1 Mar ME1003 DC Brushed Motor
1 1967 Volkswagon Sandrail
1 Alltrax SPM-72400 Motor Controller
1 Motor to Transmission Adaptor Plate
1 Cycle Analyst Computer
1 600A shunt
150 5Amp-hour LiCoCO2 LIPO Cells (3kWh)
1 Aluminum Military Footlocker
1 800W Charger
1 12V Cooling Fan
6 6S LIPO Balancers
2 Buckets of Sweat
About the build:
After finishing the Tri-Fly build in 72 hours and proving the power capability of these LIPO batteries I use on my quadcopters, my friends and I were convinced the ME-1003 Montenergy Motor and the Hobby R/C LIPOs would suffice for a light weight electric vehicle. My friend Justin was able to find a Volkswagen Dune Buggy to use for the build – anything heavier would require a different motor and more. This build is simple, most of the challenges are in the mechanical sense, “How do you mate the motor to the transmission?”, “Why do the drum brakes not work well?”, etc. This is a learning experience in antique vehicle maintenance/repair and high power electrical systems.
The first problem to solve was mounting the motor to the transmission. The motor has a circular shaft with a key, while the transmission has a spline shaft. A couple was needed, as well as an adapter plate for mounting the motor to the transmission. After doing some research it was apparent the best couple to use wass a clutch-less couple. Clutch-less meant harder to shift in an emergency scenario, but with normal driving conditions and the fact an electric motor can easily speed up and slow down, it should shift just fine and without issue. Another major reason for this couple type, is in case the shafts are slightly misaligned, any extra movement will be taken care of by the couple rather than by flexing shafts or slowly ruining bearings.
While the vehicle was being looked over, brought up to road standards, and the motor mounted, the battery pack was also underway. Having learned how about the battery capabilities with testing on the Tri-Fly, working on a larger battery would be required to achieve usable driving distances on this buggy. Looking at the old battery pack, it was apparent learned how badly the design was, it was scary working with high currents and 96 volts when the wiring wasn’t easy to glance at – at one point I shorted a battery to another battery causing sparks and instant cell death – this could not happen again! Look at the old pack:
It’s a mess, I know. A new connection method was needed to continue. So began the tedious process of making 300 new connections. Soldering and heat shrinking so many was no simple task, and took many nights after work. The results were beautiful:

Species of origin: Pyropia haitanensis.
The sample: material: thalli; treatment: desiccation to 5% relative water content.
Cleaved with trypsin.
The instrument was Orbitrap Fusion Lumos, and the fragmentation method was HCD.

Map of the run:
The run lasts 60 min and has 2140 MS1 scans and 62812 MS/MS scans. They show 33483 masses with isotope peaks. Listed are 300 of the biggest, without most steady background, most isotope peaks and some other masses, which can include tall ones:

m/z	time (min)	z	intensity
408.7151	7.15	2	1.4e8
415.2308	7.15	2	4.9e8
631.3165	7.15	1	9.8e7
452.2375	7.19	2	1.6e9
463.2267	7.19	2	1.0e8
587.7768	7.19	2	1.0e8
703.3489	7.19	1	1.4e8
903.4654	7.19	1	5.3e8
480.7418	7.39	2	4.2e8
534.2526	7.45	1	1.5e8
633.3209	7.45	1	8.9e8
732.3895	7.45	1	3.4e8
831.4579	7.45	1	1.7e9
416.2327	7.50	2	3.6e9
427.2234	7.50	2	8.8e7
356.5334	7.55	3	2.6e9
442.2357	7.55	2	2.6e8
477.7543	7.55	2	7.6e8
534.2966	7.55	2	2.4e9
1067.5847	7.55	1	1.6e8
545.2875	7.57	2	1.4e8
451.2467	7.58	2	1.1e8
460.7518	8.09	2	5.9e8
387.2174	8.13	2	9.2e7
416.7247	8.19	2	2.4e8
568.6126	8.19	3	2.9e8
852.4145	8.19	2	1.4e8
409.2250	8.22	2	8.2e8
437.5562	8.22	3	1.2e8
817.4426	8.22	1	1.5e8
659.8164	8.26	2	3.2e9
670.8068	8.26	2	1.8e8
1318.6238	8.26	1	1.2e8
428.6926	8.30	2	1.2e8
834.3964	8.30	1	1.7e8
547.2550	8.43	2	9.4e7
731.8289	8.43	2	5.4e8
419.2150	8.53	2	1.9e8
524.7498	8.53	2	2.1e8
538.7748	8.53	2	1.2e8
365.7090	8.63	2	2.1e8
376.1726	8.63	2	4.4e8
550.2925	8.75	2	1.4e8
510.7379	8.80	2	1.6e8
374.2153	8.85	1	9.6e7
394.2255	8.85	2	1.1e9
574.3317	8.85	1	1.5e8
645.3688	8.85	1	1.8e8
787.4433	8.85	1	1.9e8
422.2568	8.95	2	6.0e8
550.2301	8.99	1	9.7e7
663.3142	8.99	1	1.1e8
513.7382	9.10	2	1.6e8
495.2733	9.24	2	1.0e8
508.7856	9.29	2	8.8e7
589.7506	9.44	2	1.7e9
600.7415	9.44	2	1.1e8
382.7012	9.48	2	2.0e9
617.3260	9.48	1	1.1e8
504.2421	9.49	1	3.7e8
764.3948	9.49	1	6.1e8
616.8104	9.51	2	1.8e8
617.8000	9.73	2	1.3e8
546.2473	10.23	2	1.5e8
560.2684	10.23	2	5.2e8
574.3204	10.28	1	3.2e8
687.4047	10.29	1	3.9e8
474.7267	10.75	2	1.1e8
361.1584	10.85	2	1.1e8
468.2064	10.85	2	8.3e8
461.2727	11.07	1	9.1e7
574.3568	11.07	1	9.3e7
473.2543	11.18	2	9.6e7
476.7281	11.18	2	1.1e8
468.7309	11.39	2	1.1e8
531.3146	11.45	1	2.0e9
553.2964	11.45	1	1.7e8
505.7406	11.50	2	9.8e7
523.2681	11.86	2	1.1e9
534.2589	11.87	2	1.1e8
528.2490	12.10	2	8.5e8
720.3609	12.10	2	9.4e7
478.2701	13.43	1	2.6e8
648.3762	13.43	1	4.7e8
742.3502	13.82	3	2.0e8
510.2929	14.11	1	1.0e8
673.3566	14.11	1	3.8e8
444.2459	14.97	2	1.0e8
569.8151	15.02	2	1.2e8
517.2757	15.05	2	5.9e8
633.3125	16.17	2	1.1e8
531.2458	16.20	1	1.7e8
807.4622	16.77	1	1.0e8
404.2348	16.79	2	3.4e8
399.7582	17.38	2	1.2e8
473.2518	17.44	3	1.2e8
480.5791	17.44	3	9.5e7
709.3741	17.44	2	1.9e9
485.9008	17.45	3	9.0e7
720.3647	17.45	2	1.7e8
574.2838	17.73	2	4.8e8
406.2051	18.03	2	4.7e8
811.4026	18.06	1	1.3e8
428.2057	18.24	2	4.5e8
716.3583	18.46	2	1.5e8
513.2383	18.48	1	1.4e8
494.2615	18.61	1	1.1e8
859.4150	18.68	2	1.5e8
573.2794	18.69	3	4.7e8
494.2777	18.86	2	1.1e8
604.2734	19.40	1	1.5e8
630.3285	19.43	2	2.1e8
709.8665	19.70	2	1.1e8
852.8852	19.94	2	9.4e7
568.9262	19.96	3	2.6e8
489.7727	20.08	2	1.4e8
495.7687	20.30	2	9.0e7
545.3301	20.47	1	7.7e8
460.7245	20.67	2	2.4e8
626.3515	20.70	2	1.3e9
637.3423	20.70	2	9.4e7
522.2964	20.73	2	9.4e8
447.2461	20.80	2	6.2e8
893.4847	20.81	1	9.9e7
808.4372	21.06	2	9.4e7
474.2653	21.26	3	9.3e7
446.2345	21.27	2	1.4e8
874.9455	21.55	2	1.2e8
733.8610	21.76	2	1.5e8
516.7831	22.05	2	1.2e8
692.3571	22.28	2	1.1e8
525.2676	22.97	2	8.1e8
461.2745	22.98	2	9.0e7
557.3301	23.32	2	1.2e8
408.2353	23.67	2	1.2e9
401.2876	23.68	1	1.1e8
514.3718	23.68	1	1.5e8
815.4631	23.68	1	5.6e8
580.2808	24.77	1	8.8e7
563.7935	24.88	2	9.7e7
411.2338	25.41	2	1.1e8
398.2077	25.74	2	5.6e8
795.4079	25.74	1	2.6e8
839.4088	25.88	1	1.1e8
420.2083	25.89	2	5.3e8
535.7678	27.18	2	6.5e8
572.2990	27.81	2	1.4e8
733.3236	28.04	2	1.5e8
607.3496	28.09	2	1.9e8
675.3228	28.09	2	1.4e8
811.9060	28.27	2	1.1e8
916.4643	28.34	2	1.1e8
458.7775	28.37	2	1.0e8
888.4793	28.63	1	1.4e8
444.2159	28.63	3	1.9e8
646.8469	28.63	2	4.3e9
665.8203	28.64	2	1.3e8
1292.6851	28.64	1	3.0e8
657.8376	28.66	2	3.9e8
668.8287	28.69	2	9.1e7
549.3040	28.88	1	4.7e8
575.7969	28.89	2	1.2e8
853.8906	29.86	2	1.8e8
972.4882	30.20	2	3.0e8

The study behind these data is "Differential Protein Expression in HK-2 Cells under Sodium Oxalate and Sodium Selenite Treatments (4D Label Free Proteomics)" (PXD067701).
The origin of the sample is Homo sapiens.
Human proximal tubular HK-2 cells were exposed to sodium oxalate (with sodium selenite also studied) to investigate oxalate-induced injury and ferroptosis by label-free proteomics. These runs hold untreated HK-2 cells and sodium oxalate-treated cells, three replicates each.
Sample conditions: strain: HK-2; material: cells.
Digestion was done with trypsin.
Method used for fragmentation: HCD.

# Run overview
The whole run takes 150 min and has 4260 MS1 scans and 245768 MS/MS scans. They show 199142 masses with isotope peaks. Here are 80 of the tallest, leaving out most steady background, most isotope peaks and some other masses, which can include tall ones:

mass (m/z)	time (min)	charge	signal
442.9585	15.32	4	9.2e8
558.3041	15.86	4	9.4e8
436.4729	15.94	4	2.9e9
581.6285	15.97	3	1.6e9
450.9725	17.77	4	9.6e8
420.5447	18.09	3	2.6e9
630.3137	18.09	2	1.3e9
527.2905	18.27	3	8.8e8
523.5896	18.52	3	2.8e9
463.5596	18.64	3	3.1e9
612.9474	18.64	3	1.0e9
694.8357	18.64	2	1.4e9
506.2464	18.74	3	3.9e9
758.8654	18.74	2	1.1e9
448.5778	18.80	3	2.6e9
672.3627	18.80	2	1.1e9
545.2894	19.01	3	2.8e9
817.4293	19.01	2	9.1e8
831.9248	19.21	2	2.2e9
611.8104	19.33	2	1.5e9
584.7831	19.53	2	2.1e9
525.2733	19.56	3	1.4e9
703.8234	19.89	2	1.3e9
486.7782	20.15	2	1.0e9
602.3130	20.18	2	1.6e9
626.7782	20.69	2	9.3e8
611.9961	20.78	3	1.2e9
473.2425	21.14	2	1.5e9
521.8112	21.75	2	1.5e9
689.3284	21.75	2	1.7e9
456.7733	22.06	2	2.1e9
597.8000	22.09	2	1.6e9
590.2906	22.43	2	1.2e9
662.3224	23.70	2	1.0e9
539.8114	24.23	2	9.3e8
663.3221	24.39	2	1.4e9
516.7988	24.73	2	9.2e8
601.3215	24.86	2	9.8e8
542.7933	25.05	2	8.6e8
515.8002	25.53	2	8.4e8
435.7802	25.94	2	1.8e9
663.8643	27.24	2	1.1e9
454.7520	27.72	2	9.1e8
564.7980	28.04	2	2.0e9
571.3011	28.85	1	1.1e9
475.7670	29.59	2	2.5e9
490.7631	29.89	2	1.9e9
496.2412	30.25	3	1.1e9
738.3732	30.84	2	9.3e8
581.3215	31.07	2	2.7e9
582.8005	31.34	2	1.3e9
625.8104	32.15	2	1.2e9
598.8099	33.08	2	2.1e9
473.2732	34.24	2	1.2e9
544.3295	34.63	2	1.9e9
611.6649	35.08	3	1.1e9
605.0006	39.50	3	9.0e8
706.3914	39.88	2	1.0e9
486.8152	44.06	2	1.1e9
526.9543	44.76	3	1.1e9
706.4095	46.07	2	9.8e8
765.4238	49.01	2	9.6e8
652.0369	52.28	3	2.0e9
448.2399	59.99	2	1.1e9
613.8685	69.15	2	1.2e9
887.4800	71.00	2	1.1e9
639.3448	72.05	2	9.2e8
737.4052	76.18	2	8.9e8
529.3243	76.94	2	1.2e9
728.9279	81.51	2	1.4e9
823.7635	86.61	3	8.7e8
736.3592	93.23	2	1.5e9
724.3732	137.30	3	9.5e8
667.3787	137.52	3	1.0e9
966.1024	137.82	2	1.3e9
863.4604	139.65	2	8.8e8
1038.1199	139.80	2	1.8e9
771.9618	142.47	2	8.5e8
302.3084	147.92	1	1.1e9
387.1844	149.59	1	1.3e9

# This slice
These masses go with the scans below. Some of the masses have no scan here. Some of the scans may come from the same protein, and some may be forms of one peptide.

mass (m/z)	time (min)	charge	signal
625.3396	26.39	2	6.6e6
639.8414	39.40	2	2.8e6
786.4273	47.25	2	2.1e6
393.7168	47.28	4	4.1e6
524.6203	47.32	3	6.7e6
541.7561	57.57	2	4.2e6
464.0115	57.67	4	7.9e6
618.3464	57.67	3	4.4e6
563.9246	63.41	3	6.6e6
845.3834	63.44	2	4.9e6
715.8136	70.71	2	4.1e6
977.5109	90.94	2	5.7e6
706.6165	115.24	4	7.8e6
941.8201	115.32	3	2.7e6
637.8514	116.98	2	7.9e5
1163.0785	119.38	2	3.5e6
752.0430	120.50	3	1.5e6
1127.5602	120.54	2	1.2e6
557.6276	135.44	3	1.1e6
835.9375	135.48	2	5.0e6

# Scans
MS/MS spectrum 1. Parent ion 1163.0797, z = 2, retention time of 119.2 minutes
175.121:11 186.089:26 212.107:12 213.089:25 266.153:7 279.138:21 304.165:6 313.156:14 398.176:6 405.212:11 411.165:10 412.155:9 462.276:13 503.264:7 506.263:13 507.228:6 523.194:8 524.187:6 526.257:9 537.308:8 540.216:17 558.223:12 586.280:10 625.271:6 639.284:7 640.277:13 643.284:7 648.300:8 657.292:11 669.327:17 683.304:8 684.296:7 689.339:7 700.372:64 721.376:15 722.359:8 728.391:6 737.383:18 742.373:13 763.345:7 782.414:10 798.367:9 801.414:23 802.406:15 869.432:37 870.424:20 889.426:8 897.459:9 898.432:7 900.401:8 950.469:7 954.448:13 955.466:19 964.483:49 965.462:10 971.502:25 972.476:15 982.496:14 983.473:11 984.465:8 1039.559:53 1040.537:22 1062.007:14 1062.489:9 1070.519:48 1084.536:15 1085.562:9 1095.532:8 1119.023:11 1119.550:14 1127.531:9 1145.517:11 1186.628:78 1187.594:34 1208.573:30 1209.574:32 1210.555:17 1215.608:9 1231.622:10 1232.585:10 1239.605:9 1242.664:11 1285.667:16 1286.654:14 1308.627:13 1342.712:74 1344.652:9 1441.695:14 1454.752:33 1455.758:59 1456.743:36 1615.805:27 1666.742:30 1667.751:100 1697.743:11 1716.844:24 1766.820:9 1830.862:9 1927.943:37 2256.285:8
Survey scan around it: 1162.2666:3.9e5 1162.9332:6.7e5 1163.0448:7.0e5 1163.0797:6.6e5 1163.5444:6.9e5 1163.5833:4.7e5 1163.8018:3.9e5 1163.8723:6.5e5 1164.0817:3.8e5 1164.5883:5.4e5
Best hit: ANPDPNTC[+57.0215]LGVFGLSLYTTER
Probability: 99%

Then the enclosure was needed, as well as a way to secure the batteries while driving like a possible maniac. This was done by creating a wooden box to fit within the used military aluminum footlocker. In between the two layers, some fire-resistant insulation was added, just in case. Velcro was added to the battery half, to help secure them, in retrospect this stuff was almost too strong!
Finally the batteries were fitted, connections made, and balancing units added between the sets of 6 batteries that each made up 96 volts. The battery sets were connected to an aluminum bus bar by o-ring connectors to holes that were drilled and tapped. It was a lot more work than it looks like! In the end, There was a trunk full of batteries that could easily power a modest house for an afternoon.
Finally, it seemed to be getting somewhere. I spent an afternoon with Justin trying to figure out why the hall effect sensor based pedal wouldn’t read properly on the motor controller. After busting out the scope, looking at the output from the pedal it was immediately obvious: there was noise in the line, it was guessed to be from the cheap Chinese 5 volt regulator picked up from Ebay. After adding some large capacitors to the input of the regulator, it was stabilized!
One problem down, many more to go. The motor was a little undersized for the motor controller, and overheating was a real possibility that would be hard to diagnose while driving. After reading how some people online were using this motor in their drag racing electric motorcycles, with a fan cooler, it was decided a fan cooling system was a good safety to add. Being an electric vehicle, every bit of current used would subtract from my mileage capabilities. To combat this issue, Justin added an IR and temperature controlled relay that would turn on the fan based on preset temperature readings from the motor. To test this setup safely at home rather than on the road, we hooked up a soldering iron to the temperature sensor, the relay, and then the fan. It seemed work good enough for this job. Then I used an old project box I had laying around from when I built high power lasers, to house the electronics safe from the elements.
To be road safe, this vehicle needed headlights, to conserve energy yet again LED headlights were the weapon of choice. Luckily these are readily available these days. To save time and money, the headlights were bought complete, and a current controlled LED driver was bought as well. As you can see, it works quite well!
Finally, months after the beginning, it was discovered the drum brakes were bad, and certain parts needed repair. While the vehicle was dismantled for brake work, we decided to add some jazz! Sparkling metallic blue paint was the choice, no point in going red, A pop-up paint booth was setup at the local hacker space, a base coat was added, followed by the metallic blue glorious you see here:
A lot of mundane work, and back of the napkin math was left out of this log, but if anyone has any questions, feel free to email me, email@example.com and I’ll divulge just how awesome the torque monster is, as well as any details you might wish to know. Thanks for reading!